In my last post (Caller Impersonation for WCF Services Hosted Under IIS Appears Broken), I laid out my rationale for why I felt that the security of services impersonating a caller when hosted under IIS was broken. To be responsible, I feel it necessary to follow-up my previous assertion by noting that such a configuration is not a best-practice, even though many corporate staff developers may be tempted to secure their intranet services this way.

Allowing a service to impersonate the caller’s identity requires that the caller have a high degree of trust in the service that he or she is interacting with. Of course it’s very unusual for a user to be aware of the services their applications interact with, so this is a completely unrealistic expectation. When a service is configured to impersonate its callers, it could potentially perform clandestine operations within a network using authorizations granted to the caller’s identity without the caller being aware.

To further illuminate the security vulnerabilities of callers trusting services to impersonate their identities, it’s important to note that most services are focused on a specific area of business while application users typically have much broader and deeper sets of authorizations. A malicious service’s reach is magnified when the impersonated user’s identity happens to be trusted by other entities or business domains unrelated to the service.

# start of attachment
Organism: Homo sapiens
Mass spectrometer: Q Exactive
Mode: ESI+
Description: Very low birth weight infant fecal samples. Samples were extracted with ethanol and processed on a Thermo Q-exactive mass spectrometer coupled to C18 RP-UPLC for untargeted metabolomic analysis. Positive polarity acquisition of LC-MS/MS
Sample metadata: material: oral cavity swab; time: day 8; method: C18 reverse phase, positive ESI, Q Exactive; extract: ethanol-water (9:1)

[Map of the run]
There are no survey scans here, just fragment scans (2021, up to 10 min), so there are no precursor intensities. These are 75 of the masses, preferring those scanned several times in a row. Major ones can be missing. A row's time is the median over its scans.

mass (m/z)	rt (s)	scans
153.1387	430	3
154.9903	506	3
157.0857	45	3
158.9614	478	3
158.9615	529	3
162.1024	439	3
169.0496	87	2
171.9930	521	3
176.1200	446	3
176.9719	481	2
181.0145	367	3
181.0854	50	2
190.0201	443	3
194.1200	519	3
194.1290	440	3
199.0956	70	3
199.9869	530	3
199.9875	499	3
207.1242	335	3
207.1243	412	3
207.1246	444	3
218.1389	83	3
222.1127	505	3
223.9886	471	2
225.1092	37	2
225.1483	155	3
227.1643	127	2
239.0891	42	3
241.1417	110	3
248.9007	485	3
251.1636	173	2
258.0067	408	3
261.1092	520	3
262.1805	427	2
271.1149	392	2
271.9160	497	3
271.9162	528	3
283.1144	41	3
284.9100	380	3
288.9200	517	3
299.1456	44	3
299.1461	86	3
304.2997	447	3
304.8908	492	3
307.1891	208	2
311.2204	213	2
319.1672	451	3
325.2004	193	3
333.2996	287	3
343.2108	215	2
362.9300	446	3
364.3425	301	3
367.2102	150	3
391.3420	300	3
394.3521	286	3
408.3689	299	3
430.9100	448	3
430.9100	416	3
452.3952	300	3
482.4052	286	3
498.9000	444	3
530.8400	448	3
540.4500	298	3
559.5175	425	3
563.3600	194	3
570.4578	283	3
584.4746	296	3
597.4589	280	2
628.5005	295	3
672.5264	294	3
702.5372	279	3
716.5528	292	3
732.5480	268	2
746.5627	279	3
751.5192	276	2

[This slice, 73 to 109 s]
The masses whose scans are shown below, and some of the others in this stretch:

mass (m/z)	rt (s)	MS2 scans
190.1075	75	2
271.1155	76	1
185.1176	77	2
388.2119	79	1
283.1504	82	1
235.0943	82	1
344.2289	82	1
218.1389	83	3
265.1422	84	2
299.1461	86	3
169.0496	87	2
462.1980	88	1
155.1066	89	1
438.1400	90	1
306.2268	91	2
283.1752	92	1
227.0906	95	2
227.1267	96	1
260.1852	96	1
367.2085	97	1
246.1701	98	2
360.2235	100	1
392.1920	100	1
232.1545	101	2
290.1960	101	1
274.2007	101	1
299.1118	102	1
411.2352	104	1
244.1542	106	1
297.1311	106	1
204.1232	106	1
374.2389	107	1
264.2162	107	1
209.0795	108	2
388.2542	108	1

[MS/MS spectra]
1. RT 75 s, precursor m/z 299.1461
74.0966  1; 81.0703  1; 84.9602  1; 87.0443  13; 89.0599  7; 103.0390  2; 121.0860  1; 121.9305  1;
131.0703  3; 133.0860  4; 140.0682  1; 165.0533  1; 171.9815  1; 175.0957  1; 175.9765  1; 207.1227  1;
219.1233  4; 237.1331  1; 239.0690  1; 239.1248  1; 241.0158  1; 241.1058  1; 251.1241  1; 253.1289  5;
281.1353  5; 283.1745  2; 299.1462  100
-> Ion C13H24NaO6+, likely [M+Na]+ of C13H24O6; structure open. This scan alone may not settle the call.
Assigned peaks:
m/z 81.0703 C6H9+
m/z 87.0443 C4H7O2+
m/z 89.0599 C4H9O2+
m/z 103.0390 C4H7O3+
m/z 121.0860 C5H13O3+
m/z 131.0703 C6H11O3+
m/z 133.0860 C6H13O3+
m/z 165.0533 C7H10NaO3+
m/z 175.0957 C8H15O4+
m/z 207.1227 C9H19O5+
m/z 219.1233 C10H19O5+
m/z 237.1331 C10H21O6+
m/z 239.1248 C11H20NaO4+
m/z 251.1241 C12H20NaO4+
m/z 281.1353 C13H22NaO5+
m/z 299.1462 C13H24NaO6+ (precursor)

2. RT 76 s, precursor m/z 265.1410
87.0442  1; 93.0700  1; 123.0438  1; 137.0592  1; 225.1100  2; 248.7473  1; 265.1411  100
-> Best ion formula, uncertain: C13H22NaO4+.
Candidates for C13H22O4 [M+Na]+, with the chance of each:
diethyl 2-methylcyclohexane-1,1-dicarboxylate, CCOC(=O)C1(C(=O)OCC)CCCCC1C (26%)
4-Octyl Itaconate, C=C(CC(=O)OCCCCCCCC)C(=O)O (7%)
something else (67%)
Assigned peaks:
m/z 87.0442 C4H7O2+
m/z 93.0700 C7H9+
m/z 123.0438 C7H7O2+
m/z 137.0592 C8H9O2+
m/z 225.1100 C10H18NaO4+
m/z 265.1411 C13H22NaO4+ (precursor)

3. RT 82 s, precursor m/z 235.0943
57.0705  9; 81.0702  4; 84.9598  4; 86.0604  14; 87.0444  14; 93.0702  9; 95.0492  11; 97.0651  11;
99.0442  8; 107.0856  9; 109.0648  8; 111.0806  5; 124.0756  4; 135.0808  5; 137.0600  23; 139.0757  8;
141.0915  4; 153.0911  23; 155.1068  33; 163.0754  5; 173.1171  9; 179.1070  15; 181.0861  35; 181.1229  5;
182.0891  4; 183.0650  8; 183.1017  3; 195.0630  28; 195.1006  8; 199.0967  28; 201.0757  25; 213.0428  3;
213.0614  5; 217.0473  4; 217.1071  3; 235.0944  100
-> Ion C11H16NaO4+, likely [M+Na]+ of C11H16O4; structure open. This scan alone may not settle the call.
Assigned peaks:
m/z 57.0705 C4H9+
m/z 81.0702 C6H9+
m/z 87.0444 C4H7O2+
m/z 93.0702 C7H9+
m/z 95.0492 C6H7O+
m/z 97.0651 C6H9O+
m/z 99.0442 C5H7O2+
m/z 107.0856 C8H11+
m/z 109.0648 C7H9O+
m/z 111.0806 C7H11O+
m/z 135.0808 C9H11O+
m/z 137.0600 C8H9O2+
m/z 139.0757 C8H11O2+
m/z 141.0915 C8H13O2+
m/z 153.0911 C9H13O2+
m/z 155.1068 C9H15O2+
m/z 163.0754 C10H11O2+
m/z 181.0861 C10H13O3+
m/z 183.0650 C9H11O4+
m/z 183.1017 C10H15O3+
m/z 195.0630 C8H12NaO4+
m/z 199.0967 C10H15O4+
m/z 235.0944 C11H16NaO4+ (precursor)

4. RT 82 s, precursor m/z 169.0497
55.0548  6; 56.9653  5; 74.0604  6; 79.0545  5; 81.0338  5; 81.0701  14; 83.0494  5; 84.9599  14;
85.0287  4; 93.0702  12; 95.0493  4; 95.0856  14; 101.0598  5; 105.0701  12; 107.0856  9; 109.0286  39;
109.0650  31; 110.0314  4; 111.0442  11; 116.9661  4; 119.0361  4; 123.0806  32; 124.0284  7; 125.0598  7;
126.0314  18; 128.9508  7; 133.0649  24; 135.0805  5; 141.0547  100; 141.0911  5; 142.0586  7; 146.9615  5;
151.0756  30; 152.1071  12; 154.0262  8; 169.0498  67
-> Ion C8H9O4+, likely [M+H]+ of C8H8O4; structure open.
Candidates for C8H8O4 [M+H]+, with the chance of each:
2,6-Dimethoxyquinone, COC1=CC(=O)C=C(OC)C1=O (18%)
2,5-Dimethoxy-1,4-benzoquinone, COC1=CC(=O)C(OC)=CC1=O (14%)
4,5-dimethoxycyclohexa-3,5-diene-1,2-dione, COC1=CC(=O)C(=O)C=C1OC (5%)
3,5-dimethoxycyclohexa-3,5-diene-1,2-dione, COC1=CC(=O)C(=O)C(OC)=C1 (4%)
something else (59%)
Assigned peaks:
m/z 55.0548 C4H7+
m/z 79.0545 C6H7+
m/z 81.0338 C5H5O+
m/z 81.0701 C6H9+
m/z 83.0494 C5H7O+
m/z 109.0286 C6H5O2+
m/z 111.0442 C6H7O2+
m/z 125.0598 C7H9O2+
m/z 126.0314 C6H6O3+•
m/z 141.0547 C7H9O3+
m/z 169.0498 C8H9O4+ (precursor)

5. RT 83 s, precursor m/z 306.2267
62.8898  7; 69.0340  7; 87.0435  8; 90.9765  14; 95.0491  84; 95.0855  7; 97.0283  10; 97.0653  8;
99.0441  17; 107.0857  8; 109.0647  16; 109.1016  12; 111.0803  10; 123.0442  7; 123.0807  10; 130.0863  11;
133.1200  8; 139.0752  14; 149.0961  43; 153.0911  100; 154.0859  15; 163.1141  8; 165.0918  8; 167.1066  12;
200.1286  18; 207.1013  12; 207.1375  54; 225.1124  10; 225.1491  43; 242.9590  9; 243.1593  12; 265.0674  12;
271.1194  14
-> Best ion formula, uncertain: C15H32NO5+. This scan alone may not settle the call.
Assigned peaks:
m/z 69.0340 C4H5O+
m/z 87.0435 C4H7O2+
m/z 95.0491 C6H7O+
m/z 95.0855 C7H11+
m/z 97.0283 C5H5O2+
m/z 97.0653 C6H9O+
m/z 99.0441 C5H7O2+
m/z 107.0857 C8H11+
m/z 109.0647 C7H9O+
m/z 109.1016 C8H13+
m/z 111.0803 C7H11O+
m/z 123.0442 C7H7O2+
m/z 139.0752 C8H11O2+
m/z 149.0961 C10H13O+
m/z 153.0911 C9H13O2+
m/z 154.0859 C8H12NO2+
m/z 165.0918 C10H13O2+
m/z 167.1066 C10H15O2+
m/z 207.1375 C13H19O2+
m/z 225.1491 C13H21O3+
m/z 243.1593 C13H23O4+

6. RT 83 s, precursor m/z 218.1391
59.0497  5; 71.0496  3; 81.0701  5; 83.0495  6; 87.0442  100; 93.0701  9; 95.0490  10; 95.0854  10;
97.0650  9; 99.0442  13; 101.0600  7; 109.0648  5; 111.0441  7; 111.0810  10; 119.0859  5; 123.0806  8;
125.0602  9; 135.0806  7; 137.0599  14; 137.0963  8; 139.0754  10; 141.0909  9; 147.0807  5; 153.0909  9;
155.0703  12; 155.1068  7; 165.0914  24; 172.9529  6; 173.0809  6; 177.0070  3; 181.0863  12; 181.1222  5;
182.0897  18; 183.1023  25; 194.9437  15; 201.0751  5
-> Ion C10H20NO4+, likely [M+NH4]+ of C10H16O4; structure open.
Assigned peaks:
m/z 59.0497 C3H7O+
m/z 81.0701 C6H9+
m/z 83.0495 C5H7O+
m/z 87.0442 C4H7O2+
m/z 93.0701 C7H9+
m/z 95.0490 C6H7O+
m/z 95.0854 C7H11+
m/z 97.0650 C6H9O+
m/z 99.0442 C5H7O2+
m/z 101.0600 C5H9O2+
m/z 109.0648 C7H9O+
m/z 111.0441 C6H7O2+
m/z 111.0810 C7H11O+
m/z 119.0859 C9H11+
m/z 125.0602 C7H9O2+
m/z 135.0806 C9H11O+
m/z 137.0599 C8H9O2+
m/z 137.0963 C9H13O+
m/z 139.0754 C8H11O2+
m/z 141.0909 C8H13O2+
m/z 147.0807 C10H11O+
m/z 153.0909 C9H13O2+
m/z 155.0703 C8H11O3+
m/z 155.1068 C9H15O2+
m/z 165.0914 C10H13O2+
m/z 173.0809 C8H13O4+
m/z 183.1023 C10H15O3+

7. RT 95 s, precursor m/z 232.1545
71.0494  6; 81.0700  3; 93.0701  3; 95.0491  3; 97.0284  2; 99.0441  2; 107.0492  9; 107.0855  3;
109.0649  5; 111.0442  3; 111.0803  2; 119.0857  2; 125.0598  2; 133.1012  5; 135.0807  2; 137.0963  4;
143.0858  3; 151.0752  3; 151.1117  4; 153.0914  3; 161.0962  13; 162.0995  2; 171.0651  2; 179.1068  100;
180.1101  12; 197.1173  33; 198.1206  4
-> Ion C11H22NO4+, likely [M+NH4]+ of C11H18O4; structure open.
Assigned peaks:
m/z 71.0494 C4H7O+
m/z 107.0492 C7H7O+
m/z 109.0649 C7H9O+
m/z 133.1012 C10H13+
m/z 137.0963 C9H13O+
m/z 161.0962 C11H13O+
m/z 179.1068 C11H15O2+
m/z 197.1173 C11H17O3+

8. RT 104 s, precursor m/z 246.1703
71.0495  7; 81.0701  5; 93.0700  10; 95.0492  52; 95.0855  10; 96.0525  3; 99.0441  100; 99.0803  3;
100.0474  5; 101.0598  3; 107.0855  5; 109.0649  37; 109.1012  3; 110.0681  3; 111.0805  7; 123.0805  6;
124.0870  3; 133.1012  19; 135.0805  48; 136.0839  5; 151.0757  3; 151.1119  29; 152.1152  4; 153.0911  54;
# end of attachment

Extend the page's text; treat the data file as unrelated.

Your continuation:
Smaller organizations often take for granted that local intranet services are not doing malicious things using the caller’s identity; however, it’s likely not the best choice for security conscious intranet service writers to make. Even if you have complete trust in your own internal services, consider the potential for their unintended leveraged use by a malicious third party. In my opinion, it’s much safer for a service to act with its own identity rather than to impersonate the caller’s. Services can be run using an identity that has been granted the least privilege necessary for it to perform its functions. The “less is more” approach to security is considered a best practice, and should be followed whenever practical.

To summarize, even though I still consider caller impersonation under IIS to be defective, some may consider this to be an important security feature! Although a bug is still a bug no matter how much lipstick we slap on it, I have to agree that this particular bug might actually force better security choices to be made.